revised, on: Sun, 9 Apr 2006
CHARACTERIZATION - Version II
A story, memoir, or CNF piece is only as
strong as your characters.
In fact, some writers start with nothing but a character, and build
the plot around him or her.
For this assignment, in 300 words or less,
describe one of your
characters so we can see him or her. We don't want things like "he
had red hair," or "he was a tall man." Don't tell us she's beautiful or
ugly. Make us see "red" and "tall," "beautiful" or "ugly." Think
about the character's place in the world, his or her goals, whatever
will let us see an individual, full of life.
Use whatever you need--description,
satire, exaggeration. Dialogue's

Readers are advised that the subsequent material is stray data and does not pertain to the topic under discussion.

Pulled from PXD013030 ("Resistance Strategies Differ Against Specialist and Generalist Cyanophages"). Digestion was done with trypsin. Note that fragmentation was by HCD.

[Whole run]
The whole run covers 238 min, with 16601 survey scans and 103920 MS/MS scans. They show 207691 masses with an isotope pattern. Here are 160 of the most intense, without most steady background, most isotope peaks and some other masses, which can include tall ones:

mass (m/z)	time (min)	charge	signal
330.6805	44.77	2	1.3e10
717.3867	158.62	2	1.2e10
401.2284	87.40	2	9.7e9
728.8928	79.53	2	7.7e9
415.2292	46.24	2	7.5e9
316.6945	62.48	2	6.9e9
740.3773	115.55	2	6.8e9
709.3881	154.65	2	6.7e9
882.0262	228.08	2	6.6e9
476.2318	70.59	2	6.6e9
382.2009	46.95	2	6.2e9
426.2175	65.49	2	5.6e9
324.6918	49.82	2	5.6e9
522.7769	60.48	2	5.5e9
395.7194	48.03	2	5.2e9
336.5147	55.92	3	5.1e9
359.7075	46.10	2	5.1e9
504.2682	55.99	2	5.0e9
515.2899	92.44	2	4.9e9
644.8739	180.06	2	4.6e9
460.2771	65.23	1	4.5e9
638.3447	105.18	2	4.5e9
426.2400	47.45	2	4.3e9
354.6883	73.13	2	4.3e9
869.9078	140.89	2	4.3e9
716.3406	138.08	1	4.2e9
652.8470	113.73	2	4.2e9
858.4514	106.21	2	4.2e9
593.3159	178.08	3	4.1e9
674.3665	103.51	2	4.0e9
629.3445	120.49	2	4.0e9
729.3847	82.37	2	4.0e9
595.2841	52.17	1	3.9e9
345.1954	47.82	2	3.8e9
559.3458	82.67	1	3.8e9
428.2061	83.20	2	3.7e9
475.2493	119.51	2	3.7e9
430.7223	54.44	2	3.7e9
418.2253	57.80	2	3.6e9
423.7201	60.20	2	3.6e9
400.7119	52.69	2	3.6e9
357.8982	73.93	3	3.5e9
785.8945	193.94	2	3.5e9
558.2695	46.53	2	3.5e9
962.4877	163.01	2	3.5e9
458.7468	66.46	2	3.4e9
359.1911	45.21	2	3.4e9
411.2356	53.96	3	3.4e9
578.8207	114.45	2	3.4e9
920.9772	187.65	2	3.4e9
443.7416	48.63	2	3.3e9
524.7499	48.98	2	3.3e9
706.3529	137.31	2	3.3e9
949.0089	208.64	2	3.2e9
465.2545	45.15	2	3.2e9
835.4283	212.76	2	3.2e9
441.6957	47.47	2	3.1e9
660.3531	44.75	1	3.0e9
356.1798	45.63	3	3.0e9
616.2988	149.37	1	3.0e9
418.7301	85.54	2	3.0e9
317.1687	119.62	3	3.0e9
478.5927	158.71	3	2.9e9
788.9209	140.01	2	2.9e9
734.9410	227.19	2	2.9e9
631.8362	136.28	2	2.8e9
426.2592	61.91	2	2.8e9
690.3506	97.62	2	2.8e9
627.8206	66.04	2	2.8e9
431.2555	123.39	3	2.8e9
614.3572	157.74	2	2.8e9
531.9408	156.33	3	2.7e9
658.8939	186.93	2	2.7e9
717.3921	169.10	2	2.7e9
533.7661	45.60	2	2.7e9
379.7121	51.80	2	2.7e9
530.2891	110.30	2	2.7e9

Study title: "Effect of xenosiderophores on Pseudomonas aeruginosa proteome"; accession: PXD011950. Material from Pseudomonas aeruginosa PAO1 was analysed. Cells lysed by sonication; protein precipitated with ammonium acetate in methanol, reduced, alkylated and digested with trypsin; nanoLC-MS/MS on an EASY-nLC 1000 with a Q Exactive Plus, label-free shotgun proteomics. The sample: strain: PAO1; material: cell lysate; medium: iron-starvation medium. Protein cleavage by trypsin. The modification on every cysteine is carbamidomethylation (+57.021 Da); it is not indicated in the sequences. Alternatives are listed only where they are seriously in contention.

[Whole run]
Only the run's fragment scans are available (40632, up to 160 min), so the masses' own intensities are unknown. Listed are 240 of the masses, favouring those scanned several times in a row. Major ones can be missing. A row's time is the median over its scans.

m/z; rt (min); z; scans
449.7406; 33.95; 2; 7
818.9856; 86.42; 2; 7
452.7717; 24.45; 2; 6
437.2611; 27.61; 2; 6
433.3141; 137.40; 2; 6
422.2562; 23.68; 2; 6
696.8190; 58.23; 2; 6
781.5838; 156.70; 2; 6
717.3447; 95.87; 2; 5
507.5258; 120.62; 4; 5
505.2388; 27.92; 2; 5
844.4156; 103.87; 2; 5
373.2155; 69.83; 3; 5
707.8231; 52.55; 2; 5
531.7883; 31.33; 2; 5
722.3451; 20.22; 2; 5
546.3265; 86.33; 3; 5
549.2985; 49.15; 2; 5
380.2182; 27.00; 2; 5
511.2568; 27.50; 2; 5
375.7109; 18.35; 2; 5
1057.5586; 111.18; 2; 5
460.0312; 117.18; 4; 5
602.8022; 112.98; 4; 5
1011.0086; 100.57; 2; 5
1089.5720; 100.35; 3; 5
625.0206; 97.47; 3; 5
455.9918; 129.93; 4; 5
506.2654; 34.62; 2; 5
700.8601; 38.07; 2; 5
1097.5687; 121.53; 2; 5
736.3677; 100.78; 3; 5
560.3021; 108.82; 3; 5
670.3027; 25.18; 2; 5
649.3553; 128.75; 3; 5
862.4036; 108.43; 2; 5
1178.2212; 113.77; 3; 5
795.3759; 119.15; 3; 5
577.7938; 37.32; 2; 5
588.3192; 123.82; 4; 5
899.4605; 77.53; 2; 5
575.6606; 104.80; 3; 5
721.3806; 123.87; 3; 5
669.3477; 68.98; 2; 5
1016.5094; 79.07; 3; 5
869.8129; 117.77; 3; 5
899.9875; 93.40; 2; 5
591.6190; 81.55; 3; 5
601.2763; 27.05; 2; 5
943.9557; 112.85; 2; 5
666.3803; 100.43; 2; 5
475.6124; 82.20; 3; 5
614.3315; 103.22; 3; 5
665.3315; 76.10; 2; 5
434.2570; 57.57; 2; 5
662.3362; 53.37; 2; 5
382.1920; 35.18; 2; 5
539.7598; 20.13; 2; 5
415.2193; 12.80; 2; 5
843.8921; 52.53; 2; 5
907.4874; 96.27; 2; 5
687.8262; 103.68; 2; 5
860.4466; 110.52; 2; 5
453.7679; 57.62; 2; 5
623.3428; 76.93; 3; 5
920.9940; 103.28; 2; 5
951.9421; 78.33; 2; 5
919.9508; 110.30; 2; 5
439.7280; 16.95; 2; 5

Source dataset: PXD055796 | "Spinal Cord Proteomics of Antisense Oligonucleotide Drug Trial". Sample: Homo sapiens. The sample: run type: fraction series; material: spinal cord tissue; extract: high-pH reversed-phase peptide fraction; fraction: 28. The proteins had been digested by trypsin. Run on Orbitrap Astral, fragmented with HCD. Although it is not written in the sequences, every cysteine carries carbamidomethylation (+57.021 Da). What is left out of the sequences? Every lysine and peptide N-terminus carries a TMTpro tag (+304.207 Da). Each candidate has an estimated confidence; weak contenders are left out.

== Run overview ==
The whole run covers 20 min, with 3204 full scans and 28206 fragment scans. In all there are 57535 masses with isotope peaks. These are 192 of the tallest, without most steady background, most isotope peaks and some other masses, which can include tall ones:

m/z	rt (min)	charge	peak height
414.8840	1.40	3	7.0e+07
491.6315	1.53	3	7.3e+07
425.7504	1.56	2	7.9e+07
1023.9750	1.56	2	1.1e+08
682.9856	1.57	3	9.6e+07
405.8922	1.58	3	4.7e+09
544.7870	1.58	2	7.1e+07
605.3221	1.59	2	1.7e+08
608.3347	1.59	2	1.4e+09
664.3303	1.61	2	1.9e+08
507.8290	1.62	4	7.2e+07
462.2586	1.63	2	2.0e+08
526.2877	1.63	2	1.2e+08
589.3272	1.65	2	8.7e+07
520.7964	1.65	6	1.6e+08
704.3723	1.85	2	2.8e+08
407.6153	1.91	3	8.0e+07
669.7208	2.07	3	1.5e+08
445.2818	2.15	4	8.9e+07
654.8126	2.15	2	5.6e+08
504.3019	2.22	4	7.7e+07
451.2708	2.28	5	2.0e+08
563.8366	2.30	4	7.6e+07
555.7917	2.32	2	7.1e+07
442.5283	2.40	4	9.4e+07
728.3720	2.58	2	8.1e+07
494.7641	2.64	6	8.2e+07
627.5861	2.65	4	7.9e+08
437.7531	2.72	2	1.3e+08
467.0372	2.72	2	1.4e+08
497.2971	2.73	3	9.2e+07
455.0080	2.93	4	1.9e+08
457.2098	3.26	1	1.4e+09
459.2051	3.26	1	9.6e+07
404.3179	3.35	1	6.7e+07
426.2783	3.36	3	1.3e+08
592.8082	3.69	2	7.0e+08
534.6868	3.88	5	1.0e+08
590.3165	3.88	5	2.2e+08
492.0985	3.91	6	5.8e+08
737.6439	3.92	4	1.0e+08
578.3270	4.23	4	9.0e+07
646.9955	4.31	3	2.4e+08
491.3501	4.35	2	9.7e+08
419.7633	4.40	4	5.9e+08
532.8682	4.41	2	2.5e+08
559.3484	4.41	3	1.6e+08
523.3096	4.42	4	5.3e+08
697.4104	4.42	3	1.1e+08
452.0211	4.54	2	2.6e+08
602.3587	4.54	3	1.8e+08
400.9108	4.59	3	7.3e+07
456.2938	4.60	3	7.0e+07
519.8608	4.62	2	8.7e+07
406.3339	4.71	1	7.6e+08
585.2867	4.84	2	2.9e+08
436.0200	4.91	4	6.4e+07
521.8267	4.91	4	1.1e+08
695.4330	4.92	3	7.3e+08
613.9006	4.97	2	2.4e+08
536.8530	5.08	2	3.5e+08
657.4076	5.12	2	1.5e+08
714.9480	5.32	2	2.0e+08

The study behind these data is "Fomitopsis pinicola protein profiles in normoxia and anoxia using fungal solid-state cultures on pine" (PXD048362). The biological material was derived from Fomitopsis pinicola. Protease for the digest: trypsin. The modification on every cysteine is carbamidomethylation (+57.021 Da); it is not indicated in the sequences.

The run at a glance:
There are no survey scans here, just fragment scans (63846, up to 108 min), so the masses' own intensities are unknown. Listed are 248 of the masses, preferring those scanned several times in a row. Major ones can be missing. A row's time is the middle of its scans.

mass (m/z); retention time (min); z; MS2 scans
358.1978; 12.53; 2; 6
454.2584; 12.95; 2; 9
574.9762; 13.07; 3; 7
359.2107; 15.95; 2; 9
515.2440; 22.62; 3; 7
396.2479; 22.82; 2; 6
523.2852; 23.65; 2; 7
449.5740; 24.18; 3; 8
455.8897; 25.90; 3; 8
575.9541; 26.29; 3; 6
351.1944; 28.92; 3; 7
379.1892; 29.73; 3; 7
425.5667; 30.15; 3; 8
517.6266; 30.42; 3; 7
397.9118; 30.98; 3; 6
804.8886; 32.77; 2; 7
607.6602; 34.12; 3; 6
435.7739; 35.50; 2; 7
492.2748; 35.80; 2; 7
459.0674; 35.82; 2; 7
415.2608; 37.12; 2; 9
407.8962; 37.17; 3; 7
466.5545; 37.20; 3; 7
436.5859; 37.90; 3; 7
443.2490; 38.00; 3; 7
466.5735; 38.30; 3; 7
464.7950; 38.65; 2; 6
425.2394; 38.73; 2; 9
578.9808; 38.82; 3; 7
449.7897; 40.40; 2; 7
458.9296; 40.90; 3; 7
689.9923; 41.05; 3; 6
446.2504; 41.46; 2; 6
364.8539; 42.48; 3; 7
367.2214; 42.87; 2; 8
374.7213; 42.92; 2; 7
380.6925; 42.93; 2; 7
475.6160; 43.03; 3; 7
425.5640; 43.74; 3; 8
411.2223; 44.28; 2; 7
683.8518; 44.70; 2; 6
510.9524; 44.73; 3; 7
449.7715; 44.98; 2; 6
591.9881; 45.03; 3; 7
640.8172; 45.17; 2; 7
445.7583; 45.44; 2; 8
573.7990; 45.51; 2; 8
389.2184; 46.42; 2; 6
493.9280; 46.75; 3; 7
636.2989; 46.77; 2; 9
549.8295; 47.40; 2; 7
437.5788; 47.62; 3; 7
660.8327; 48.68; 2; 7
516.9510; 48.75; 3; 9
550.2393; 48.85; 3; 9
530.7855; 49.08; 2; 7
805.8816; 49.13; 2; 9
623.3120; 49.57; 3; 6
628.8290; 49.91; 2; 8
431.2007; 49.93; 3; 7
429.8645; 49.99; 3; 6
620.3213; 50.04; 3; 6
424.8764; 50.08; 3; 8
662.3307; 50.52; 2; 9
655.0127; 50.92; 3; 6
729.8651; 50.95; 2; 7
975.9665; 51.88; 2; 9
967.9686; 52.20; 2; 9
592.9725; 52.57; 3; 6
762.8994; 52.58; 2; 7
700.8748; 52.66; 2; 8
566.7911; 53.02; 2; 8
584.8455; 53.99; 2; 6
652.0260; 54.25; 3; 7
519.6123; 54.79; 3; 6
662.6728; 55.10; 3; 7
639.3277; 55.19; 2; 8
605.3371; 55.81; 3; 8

fine, too. Think of "show, don't tell." Don't try to tell a whole
simply create a character. Use any other characters you may need to
show us your creation. If a story begins in the process, that's fine,
but it's not necessary.
In your critiques, let the author know
whether the character
portrayed stands out as a unique individual. If something strikes you
as particularly effective, note that. Would you like to hear more
about this character's doings? Note any "telling" you discover.
Web site created by
Rhéal Nadeau and
the administrators of the Internet Writing Workshop.
Modified by Gayle Surrette.